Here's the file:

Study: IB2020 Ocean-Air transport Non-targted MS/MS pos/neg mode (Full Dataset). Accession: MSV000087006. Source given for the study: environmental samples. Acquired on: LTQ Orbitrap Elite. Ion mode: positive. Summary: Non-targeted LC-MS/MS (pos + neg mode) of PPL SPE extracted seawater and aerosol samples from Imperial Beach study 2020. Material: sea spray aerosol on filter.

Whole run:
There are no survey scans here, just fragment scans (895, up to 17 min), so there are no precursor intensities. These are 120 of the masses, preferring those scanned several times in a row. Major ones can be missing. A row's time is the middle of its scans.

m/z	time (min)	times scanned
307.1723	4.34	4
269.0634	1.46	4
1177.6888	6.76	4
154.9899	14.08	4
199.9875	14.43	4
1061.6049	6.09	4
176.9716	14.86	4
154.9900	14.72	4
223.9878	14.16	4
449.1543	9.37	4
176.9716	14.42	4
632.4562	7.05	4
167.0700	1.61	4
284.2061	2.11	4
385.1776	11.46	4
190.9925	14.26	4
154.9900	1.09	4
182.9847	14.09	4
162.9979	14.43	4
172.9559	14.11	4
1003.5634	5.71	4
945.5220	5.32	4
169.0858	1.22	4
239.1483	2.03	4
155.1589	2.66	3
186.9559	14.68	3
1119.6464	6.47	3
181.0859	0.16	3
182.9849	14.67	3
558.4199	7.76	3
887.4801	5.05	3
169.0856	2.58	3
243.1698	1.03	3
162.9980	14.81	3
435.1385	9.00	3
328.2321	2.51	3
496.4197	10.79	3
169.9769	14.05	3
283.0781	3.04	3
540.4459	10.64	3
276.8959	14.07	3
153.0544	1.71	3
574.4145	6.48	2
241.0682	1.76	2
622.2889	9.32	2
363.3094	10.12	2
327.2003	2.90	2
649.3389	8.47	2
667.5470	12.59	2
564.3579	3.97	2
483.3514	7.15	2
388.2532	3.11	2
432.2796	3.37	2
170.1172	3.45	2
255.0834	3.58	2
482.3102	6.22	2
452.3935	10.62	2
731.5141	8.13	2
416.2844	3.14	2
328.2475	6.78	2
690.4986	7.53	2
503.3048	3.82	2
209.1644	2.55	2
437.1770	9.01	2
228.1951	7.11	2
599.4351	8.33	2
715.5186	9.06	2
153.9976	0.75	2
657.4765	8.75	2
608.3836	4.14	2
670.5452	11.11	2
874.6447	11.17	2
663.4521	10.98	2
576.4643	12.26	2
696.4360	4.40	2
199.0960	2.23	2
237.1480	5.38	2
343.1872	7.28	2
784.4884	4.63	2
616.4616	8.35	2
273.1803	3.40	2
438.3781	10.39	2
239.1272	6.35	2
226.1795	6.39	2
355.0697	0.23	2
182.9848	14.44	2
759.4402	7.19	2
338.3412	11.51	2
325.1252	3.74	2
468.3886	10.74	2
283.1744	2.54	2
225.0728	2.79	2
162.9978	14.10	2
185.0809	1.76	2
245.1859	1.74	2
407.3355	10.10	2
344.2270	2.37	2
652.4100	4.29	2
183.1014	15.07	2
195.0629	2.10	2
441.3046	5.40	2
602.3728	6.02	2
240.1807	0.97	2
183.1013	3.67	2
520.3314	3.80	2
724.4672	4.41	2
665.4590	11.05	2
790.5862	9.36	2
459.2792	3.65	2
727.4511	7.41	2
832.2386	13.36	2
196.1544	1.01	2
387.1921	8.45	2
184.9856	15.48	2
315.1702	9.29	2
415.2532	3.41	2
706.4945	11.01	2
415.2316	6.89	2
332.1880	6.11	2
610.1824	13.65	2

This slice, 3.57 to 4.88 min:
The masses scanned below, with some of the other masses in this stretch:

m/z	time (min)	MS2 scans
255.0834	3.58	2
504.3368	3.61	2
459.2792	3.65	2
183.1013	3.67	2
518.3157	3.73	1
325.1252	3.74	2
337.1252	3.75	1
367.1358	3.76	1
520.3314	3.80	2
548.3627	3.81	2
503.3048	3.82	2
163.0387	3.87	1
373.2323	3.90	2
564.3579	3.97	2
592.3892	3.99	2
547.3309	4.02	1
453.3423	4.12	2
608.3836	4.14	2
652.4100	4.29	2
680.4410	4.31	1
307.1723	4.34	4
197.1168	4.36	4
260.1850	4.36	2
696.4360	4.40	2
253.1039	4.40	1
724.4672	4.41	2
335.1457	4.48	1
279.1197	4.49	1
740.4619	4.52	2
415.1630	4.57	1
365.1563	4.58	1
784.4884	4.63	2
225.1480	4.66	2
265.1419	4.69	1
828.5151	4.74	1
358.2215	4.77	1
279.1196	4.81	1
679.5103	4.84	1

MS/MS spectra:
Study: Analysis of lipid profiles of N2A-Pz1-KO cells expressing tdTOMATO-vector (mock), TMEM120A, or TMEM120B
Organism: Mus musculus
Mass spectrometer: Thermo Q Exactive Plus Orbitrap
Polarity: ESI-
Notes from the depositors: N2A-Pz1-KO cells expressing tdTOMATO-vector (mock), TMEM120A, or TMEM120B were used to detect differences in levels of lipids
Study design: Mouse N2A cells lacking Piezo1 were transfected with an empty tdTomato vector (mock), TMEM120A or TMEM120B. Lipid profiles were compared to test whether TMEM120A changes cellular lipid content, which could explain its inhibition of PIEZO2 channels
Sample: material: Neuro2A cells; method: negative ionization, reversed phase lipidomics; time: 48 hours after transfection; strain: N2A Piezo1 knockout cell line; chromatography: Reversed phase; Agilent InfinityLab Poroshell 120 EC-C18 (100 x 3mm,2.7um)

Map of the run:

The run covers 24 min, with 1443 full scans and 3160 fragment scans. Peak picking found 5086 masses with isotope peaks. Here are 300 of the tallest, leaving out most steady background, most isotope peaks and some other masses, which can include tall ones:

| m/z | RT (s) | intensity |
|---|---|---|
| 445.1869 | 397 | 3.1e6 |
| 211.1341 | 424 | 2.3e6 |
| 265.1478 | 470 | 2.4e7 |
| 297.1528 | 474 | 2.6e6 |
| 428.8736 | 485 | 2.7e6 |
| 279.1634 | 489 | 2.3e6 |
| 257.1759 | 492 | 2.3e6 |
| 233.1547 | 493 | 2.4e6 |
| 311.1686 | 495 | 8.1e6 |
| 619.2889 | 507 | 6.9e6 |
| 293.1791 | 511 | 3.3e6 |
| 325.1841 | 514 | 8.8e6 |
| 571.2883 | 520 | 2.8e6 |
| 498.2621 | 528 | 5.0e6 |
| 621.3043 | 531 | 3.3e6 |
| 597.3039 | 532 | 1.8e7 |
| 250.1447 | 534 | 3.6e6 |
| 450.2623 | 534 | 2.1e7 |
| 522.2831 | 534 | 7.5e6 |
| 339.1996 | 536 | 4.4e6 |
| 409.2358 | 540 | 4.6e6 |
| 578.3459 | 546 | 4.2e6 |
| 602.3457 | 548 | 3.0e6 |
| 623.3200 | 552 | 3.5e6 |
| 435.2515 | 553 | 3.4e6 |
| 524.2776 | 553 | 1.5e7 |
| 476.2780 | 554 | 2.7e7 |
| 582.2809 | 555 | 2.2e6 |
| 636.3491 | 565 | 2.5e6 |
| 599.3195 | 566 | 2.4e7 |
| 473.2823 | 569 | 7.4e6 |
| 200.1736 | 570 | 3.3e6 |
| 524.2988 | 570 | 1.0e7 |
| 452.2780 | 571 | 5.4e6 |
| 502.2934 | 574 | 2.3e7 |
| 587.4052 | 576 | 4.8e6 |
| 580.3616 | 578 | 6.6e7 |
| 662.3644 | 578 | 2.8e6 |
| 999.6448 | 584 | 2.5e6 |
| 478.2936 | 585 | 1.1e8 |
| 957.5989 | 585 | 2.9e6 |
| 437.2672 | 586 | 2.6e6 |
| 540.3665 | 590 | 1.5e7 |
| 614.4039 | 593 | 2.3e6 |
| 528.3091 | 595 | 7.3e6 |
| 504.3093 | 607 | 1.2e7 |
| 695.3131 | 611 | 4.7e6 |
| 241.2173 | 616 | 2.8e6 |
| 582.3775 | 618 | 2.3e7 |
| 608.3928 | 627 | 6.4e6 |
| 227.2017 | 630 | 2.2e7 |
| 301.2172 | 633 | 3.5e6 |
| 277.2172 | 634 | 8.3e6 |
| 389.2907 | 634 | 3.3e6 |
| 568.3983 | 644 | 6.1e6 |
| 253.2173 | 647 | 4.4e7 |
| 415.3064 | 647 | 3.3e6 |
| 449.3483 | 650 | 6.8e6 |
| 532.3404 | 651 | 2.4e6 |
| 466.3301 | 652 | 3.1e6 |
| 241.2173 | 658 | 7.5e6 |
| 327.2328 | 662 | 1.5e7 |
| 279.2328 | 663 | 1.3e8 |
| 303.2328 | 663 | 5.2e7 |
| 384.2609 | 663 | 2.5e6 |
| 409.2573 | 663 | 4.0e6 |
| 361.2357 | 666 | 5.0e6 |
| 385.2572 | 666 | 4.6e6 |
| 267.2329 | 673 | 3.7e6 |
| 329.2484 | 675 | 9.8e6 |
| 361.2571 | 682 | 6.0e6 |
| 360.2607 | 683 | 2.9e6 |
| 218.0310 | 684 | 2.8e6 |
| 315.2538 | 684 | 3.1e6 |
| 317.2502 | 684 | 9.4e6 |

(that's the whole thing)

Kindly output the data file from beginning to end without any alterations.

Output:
Study: IB2020 Ocean-Air transport Non-targted MS/MS pos/neg mode (Full Dataset). Accession: MSV000087006. Source given for the study: environmental samples. Acquired on: LTQ Orbitrap Elite. Ion mode: positive. Summary: Non-targeted LC-MS/MS (pos + neg mode) of PPL SPE extracted seawater and aerosol samples from Imperial Beach study 2020. Material: sea spray aerosol on filter.

Whole run:
There are no survey scans here, just fragment scans (895, up to 17 min), so there are no precursor intensities. These are 120 of the masses, preferring those scanned several times in a row. Major ones can be missing. A row's time is the middle of its scans.

m/z	time (min)	times scanned
307.1723	4.34	4
269.0634	1.46	4
1177.6888	6.76	4
154.9899	14.08	4
199.9875	14.43	4
1061.6049	6.09	4
176.9716	14.86	4
154.9900	14.72	4
223.9878	14.16	4
449.1543	9.37	4
176.9716	14.42	4
632.4562	7.05	4
167.0700	1.61	4
284.2061	2.11	4
385.1776	11.46	4
190.9925	14.26	4
154.9900	1.09	4
182.9847	14.09	4
162.9979	14.43	4
172.9559	14.11	4
1003.5634	5.71	4
945.5220	5.32	4
169.0858	1.22	4
239.1483	2.03	4
155.1589	2.66	3
186.9559	14.68	3
1119.6464	6.47	3
181.0859	0.16	3
182.9849	14.67	3
558.4199	7.76	3
887.4801	5.05	3
169.0856	2.58	3
243.1698	1.03	3
162.9980	14.81	3
435.1385	9.00	3
328.2321	2.51	3
496.4197	10.79	3
169.9769	14.05	3
283.0781	3.04	3
540.4459	10.64	3
276.8959	14.07	3
153.0544	1.71	3
574.4145	6.48	2
241.0682	1.76	2
622.2889	9.32	2
363.3094	10.12	2
327.2003	2.90	2
649.3389	8.47	2
667.5470	12.59	2
564.3579	3.97	2
483.3514	7.15	2
388.2532	3.11	2
432.2796	3.37	2
170.1172	3.45	2
255.0834	3.58	2
482.3102	6.22	2
452.3935	10.62	2
731.5141	8.13	2
416.2844	3.14	2
328.2475	6.78	2
690.4986	7.53	2
503.3048	3.82	2
209.1644	2.55	2
437.1770	9.01	2
228.1951	7.11	2
599.4351	8.33	2
715.5186	9.06	2
153.9976	0.75	2
657.4765	8.75	2
608.3836	4.14	2
670.5452	11.11	2
874.6447	11.17	2
663.4521	10.98	2
576.4643	12.26	2
696.4360	4.40	2
199.0960	2.23	2
237.1480	5.38	2
343.1872	7.28	2
784.4884	4.63	2
616.4616	8.35	2
273.1803	3.40	2
438.3781	10.39	2
239.1272	6.35	2
226.1795	6.39	2
355.0697	0.23	2
182.9848	14.44	2
759.4402	7.19	2
338.3412	11.51	2
325.1252	3.74	2
468.3886	10.74	2
283.1744	2.54	2
225.0728	2.79	2
162.9978	14.10	2
185.0809	1.76	2
245.1859	1.74	2
407.3355	10.10	2
344.2270	2.37	2
652.4100	4.29	2
183.1014	15.07	2
195.0629	2.10	2
441.3046	5.40	2
602.3728	6.02	2
240.1807	0.97	2
183.1013	3.67	2
520.3314	3.80	2
724.4672	4.41	2
665.4590	11.05	2
790.5862	9.36	2
459.2792	3.65	2
727.4511	7.41	2
832.2386	13.36	2
196.1544	1.01	2
387.1921	8.45	2
184.9856	15.48	2
315.1702	9.29	2
415.2532	3.41	2
706.4945	11.01	2
415.2316	6.89	2
332.1880	6.11	2
610.1824	13.65	2

This slice, 3.57 to 4.88 min:
The masses scanned below, with some of the other masses in this stretch:

m/z	time (min)	MS2 scans
255.0834	3.58	2
504.3368	3.61	2
459.2792	3.65	2
183.1013	3.67	2
518.3157	3.73	1
325.1252	3.74	2
337.1252	3.75	1
367.1358	3.76	1
520.3314	3.80	2
548.3627	3.81	2
503.3048	3.82	2
163.0387	3.87	1
373.2323	3.90	2
564.3579	3.97	2
592.3892	3.99	2
547.3309	4.02	1
453.3423	4.12	2
608.3836	4.14	2
652.4100	4.29	2
680.4410	4.31	1
307.1723	4.34	4
197.1168	4.36	4
260.1850	4.36	2
696.4360	4.40	2
253.1039	4.40	1
724.4672	4.41	2
335.1457	4.48	1
279.1197	4.49	1
740.4619	4.52	2
415.1630	4.57	1
365.1563	4.58	1
784.4884	4.63	2
225.1480	4.66	2
265.1419	4.69	1
828.5151	4.74	1
358.2215	4.77	1
279.1196	4.81	1
679.5103	4.84	1

MS/MS spectra:
Study: Analysis of lipid profiles of N2A-Pz1-KO cells expressing tdTOMATO-vector (mock), TMEM120A, or TMEM120B
Organism: Mus musculus
Mass spectrometer: Thermo Q Exactive Plus Orbitrap
Polarity: ESI-
Notes from the depositors: N2A-Pz1-KO cells expressing tdTOMATO-vector (mock), TMEM120A, or TMEM120B were used to detect differences in levels of lipids
Study design: Mouse N2A cells lacking Piezo1 were transfected with an empty tdTomato vector (mock), TMEM120A or TMEM120B. Lipid profiles were compared to test whether TMEM120A changes cellular lipid content, which could explain its inhibition of PIEZO2 channels
Sample: material: Neuro2A cells; method: negative ionization, reversed phase lipidomics; time: 48 hours after transfection; strain: N2A Piezo1 knockout cell line; chromatography: Reversed phase; Agilent InfinityLab Poroshell 120 EC-C18 (100 x 3mm,2.7um)

Map of the run:

The run covers 24 min, with 1443 full scans and 3160 fragment scans. Peak picking found 5086 masses with isotope peaks. Here are 300 of the tallest, leaving out most steady background, most isotope peaks and some other masses, which can include tall ones:

| m/z | RT (s) | intensity |
|---|---|---|
| 445.1869 | 397 | 3.1e6 |
| 211.1341 | 424 | 2.3e6 |
| 265.1478 | 470 | 2.4e7 |
| 297.1528 | 474 | 2.6e6 |
| 428.8736 | 485 | 2.7e6 |
| 279.1634 | 489 | 2.3e6 |
| 257.1759 | 492 | 2.3e6 |
| 233.1547 | 493 | 2.4e6 |
| 311.1686 | 495 | 8.1e6 |
| 619.2889 | 507 | 6.9e6 |
| 293.1791 | 511 | 3.3e6 |
| 325.1841 | 514 | 8.8e6 |
| 571.2883 | 520 | 2.8e6 |
| 498.2621 | 528 | 5.0e6 |
| 621.3043 | 531 | 3.3e6 |
| 597.3039 | 532 | 1.8e7 |
| 250.1447 | 534 | 3.6e6 |
| 450.2623 | 534 | 2.1e7 |
| 522.2831 | 534 | 7.5e6 |
| 339.1996 | 536 | 4.4e6 |
| 409.2358 | 540 | 4.6e6 |
| 578.3459 | 546 | 4.2e6 |
| 602.3457 | 548 | 3.0e6 |
| 623.3200 | 552 | 3.5e6 |
| 435.2515 | 553 | 3.4e6 |
| 524.2776 | 553 | 1.5e7 |
| 476.2780 | 554 | 2.7e7 |
| 582.2809 | 555 | 2.2e6 |
| 636.3491 | 565 | 2.5e6 |
| 599.3195 | 566 | 2.4e7 |
| 473.2823 | 569 | 7.4e6 |
| 200.1736 | 570 | 3.3e6 |
| 524.2988 | 570 | 1.0e7 |
| 452.2780 | 571 | 5.4e6 |
| 502.2934 | 574 | 2.3e7 |
| 587.4052 | 576 | 4.8e6 |
| 580.3616 | 578 | 6.6e7 |
| 662.3644 | 578 | 2.8e6 |
| 999.6448 | 584 | 2.5e6 |
| 478.2936 | 585 | 1.1e8 |
| 957.5989 | 585 | 2.9e6 |
| 437.2672 | 586 | 2.6e6 |
| 540.3665 | 590 | 1.5e7 |
| 614.4039 | 593 | 2.3e6 |
| 528.3091 | 595 | 7.3e6 |
| 504.3093 | 607 | 1.2e7 |
| 695.3131 | 611 | 4.7e6 |
| 241.2173 | 616 | 2.8e6 |
| 582.3775 | 618 | 2.3e7 |
| 608.3928 | 627 | 6.4e6 |
| 227.2017 | 630 | 2.2e7 |
| 301.2172 | 633 | 3.5e6 |
| 277.2172 | 634 | 8.3e6 |
| 389.2907 | 634 | 3.3e6 |
| 568.3983 | 644 | 6.1e6 |
| 253.2173 | 647 | 4.4e7 |
| 415.3064 | 647 | 3.3e6 |
| 449.3483 | 650 | 6.8e6 |
| 532.3404 | 651 | 2.4e6 |
| 466.3301 | 652 | 3.1e6 |
| 241.2173 | 658 | 7.5e6 |
| 327.2328 | 662 | 1.5e7 |
| 279.2328 | 663 | 1.3e8 |
| 303.2328 | 663 | 5.2e7 |
| 384.2609 | 663 | 2.5e6 |
| 409.2573 | 663 | 4.0e6 |
| 361.2357 | 666 | 5.0e6 |
| 385.2572 | 666 | 4.6e6 |
| 267.2329 | 673 | 3.7e6 |
| 329.2484 | 675 | 9.8e6 |
| 361.2571 | 682 | 6.0e6 |
| 360.2607 | 683 | 2.9e6 |
| 218.0310 | 684 | 2.8e6 |
| 315.2538 | 684 | 3.1e6 |
| 317.2502 | 684 | 9.4e6 |